Further: A ranting, Catholic mother, a disabled brother and a pervy uncle: these may be bog-gothic standards of any Irish book season, but McBride brings passion and and distance with the voice of her highly dissociated protagonist, whose name we never get to hear. The you of the book is her older brother, whose brain was damaged by the removal of a tumour in infancy, and the love she has for him is a clean space in a soiled world. She imagines a strange underground, pre-sexual life for them together, In burrows rabbits safe from rain … You and only me. The brothers condition makes him both cause and cure of all her guilt – and this is a novel soaked in guilt. [...] The narrators mother is deeply troubled and her childhood both chaotic and cruel. Puberty brings a power that is scarcely hers to control. After a sexual encounter with an uncle, she becomes that figure much loved by male fiction writers – the girl of uncertain background who lifts her skirt at school. The events of the book are simple and not so much described as powerfully evoked. Her grandfather dies, her brothers life goes downhill. Meanwhile, our heroine goes to college and pursues a career of shame and abandonment, seeking damage and defilement in a trail of sexual encounters that are anonymous, aimless and finally, horribly masochistic. The answer to every single question is Fuck. Drink may be involved, but the way the narrator inhabits – or fails to inhabit – her own account feels more French than Irish. Marguerite Duras and Catherine Millet come to mind as much as Sean OReilly or Edna OBrien. She is affectless and highly transgressive – in her attraction to an older man, in her need to become a debased object; to break through pleasure and protect herself from the disaster that is desire. [...] an instant classic – anaccount of Irish girlhood to be set alongside OBriens The Country Girls for emotional accuracy and verve, andthe sense of its overwhelming necessity. Also quotes opening: For you. Youll soon. Youll give her name. In the stitches of her skin shell wear your say. (See full-text version in RICORSO Library, Criticism > Reviews, via index, or as attached.)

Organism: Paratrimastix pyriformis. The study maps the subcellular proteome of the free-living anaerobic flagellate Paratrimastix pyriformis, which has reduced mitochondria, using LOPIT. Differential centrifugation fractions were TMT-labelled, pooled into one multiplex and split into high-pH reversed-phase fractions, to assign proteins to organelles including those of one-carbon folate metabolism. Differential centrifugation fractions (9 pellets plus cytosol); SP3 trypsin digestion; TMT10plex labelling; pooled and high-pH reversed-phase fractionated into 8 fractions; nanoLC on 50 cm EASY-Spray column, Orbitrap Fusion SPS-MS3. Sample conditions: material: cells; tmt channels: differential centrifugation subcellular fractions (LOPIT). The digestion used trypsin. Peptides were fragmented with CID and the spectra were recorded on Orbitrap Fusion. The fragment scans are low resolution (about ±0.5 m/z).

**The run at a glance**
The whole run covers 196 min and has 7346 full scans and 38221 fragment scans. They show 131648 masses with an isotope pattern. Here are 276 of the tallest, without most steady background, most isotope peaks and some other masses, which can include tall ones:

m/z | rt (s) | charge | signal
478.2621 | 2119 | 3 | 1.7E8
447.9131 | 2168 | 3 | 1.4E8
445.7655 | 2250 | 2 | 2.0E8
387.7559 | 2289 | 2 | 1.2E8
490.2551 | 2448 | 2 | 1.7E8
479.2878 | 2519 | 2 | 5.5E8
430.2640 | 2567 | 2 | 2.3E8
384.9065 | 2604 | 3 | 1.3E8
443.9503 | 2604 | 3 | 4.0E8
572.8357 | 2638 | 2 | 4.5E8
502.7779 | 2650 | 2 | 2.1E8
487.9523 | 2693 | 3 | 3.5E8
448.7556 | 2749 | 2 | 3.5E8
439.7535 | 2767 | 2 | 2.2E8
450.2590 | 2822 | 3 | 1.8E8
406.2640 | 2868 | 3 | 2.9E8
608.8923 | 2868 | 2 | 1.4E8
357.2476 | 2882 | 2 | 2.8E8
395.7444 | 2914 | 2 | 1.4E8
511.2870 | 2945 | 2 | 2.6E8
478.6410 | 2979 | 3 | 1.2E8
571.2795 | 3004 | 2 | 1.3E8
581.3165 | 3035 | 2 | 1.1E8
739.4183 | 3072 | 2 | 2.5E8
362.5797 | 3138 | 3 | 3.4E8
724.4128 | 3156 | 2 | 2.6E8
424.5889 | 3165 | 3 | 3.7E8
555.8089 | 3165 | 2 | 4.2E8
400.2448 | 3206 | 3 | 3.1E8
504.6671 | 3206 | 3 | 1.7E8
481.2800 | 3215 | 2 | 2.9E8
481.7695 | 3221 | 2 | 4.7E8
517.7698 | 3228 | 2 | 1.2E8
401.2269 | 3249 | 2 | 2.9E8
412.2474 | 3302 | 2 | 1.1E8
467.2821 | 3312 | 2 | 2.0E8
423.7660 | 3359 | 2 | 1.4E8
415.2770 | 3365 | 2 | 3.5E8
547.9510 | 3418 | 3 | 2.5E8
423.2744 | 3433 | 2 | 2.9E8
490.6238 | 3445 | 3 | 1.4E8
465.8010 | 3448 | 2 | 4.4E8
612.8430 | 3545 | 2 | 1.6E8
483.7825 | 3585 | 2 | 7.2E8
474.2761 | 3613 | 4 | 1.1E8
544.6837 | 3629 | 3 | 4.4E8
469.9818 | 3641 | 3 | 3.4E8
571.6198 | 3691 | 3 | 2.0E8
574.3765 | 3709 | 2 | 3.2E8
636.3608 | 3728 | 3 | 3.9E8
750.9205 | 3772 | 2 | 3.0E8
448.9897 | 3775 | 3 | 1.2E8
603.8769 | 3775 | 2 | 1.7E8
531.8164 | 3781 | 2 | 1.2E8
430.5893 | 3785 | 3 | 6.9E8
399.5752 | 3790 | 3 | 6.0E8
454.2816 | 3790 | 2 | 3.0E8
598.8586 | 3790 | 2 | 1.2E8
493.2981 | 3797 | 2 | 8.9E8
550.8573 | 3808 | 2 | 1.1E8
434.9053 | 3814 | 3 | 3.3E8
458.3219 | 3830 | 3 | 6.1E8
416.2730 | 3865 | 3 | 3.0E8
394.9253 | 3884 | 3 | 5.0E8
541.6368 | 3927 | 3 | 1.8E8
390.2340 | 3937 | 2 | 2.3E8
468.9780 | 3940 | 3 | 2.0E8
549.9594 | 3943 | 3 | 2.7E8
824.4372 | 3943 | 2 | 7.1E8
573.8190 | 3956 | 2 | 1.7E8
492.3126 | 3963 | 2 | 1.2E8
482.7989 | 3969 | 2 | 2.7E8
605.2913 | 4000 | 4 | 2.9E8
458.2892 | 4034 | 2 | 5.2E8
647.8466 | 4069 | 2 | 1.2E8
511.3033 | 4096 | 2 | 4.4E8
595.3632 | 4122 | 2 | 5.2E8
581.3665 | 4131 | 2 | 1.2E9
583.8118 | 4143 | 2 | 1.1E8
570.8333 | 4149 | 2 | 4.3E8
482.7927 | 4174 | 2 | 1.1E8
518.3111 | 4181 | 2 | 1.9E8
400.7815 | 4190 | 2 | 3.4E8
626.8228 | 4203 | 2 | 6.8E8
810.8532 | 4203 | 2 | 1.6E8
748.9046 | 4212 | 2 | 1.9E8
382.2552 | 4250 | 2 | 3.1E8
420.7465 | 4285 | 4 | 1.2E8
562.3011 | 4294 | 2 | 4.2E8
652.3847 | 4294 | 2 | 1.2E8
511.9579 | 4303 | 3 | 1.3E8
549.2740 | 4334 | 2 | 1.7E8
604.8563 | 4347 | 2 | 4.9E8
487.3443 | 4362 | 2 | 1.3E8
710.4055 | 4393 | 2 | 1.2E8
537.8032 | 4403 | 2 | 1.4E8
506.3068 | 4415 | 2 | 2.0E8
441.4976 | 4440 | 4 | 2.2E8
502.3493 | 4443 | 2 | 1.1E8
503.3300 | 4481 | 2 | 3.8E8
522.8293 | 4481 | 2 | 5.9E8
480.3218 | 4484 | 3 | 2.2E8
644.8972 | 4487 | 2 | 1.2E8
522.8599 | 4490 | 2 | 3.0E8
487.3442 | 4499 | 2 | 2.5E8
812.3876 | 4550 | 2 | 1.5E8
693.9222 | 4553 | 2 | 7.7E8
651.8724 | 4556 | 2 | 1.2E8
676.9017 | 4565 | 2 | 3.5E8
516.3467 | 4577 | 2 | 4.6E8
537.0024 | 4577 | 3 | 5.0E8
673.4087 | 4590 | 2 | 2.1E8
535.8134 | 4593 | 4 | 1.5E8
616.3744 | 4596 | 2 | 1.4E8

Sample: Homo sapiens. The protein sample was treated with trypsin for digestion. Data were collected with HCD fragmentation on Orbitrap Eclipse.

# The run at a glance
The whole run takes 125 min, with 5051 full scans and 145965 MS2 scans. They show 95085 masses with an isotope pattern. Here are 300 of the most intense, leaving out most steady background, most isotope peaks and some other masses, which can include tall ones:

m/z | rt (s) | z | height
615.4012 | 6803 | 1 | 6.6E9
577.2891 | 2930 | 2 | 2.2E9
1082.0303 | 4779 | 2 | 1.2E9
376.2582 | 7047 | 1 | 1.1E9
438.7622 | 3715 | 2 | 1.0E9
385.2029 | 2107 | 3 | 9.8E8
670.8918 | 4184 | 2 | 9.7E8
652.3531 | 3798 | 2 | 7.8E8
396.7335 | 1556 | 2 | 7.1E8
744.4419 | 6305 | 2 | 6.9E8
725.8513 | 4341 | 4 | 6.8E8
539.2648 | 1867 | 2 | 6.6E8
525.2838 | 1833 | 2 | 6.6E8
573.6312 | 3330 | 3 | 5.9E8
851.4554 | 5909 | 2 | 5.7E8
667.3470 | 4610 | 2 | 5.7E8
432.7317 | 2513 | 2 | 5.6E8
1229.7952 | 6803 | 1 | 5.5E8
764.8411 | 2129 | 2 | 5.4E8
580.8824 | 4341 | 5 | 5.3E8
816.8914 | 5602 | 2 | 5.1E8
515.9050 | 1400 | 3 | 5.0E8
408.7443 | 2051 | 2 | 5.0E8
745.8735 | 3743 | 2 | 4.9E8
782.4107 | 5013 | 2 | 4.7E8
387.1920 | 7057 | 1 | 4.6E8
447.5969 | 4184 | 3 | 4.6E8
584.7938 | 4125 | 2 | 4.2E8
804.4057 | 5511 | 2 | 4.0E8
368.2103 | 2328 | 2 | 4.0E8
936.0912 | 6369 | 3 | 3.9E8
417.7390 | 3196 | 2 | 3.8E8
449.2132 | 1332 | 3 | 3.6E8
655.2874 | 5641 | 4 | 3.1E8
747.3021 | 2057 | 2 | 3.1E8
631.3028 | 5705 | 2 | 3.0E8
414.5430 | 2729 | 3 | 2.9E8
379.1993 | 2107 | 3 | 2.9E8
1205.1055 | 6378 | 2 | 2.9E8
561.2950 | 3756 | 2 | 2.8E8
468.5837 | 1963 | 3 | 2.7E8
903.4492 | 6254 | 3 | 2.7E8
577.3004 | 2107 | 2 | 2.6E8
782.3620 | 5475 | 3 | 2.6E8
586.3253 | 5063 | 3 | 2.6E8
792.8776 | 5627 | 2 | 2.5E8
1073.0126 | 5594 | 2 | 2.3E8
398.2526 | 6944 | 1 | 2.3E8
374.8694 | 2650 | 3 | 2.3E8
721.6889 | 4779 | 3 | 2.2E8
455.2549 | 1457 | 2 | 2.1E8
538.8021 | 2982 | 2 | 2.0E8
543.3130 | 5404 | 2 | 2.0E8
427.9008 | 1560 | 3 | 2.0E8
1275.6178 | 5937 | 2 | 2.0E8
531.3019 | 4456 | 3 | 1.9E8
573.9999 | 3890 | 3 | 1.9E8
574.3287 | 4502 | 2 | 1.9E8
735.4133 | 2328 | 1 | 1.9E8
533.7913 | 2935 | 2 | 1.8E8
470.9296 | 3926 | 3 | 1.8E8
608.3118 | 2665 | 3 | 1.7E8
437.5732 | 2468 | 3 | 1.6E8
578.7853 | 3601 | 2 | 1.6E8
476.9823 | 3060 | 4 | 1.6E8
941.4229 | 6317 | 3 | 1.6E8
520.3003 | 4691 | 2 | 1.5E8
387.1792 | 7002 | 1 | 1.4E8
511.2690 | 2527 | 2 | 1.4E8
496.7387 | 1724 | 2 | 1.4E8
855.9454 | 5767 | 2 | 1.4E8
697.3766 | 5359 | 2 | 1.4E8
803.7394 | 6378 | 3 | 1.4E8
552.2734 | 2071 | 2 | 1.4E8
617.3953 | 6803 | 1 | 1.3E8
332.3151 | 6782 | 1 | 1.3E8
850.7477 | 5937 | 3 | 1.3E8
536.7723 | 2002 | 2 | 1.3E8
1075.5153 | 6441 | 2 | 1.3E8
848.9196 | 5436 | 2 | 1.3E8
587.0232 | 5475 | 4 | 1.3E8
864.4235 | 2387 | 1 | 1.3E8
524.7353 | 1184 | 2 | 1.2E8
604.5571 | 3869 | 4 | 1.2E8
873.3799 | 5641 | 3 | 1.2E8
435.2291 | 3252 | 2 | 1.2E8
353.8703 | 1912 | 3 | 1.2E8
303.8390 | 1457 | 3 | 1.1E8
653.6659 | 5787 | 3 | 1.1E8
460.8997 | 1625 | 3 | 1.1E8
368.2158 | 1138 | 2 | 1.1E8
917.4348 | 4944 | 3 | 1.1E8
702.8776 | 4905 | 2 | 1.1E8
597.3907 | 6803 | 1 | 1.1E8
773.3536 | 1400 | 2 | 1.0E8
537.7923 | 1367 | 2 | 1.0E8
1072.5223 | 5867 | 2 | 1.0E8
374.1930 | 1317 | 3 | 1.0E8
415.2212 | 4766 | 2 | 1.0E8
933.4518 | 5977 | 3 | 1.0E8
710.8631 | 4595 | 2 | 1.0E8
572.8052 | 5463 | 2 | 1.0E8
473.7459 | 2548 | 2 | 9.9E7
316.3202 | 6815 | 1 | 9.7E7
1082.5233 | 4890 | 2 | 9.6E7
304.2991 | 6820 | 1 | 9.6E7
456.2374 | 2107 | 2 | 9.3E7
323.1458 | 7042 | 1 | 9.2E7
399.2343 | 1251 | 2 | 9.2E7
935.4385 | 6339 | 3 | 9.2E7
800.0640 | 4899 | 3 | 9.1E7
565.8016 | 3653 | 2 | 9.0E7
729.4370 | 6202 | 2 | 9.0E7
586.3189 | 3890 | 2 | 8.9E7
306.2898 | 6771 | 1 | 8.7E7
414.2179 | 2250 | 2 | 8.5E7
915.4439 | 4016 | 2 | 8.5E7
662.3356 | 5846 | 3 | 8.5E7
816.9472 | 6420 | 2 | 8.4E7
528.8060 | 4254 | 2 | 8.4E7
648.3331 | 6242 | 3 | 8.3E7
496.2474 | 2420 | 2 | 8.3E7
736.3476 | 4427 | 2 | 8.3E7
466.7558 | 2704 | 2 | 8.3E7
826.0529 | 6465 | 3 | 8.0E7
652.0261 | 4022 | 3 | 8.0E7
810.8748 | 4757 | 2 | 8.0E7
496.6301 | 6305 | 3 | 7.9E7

Lara Feigel, The Lesser Bohemians by Eimear McBride review – a brilliant evocation of sex and intimacy, in The Guardian (25 Sept. 2016): Reading the opening pages of The Lesser Bohemians, I wondered if I might still be in the world of A Girl is a Half-formed Thing. Here was a diffident 18-year-old Irish girl talking, writing or thinking in Eimear McBride’s characteristic broken sentences, gliding between the demotic and the lyrical. Daub my soul with a good few pints til my mouth swings wide with unutterable shite. Laughing lots too, like it’s true. Worldening maybe, I think. I hope. I felt anxious that the voice that had seemed to be created for the heroine of A Girl had suddenly become the voice of an apparently different character, and that we were expected to accept this and read these sentences as though for the first time. / In fact, McBride’s style is more capacious than it might seem. The voice here is different, though it takes a couple of chapters to feel your way into its cadences. The girl whose head we are in now is more eagerly poetic, more gently amused, more responsive to the sights around her. This is Eily, a young drama student new to the London of the 1990s and determined to lose her virginity as quickly and decorously as possible. [...] McBride manages to get across the essential strangeness of sex itself: the disjunction between the triviality and repetition of the physical acts and the intense, high emotion with which we can experience them; the way that within a single encounter we can go from being just bodies, doing odd things to each other, to minds, urgently expressing love, without it being easy to define what has shifted. [...] The Lesser Bohemians confirms McBride’s status as one of our major novelists. (Available online.)
Publishers Weekly / PW (Sept. 2016): McBride’s second novel is more ambitious than her acclaimed debut, A Girl Is a Half-Formed Thing, and it retains the uncompromisingly Joycean brogue and diary-like intimations of adolescence that made that first novel such a success. Set between 1994 and 1995, it follows 18-year-old Eily, a boozy ingénue, as she leaves her native Ireland to attend drama school in London. There, caught in whirl of excess and the shadow of IRA terrorism, she is mostly assigned stereotypically Irish bit parts, but finds herself captivated by a much older actor named Stephen, an ex-junkie estranged from his family and young daughter. Initially meeting without names, they embark on a tempestuous relationship that reveals the worst in both while offering Stephen a chance at redemption and Eily a future. But the real focus is McBride’s stream-of-consciousness prose, in which drinking is rendered as pints turning telescope, the lightless hall sings sanctuary from the frenzy of a violent encounter, and a night of youthful debauchery leaves the revelers with Satan under every skin. Skinful under all our skin. The story (especially when Stephen’s backstory hijacks the narrative) isn’t full enough to sustain McBride’s style, which comes to seem less and less an accurate shorthand for first love. Still, this sophomore effort is striking enough to continue McBride’s forging of a daring career. (Available online; accessed 3.09.2016.)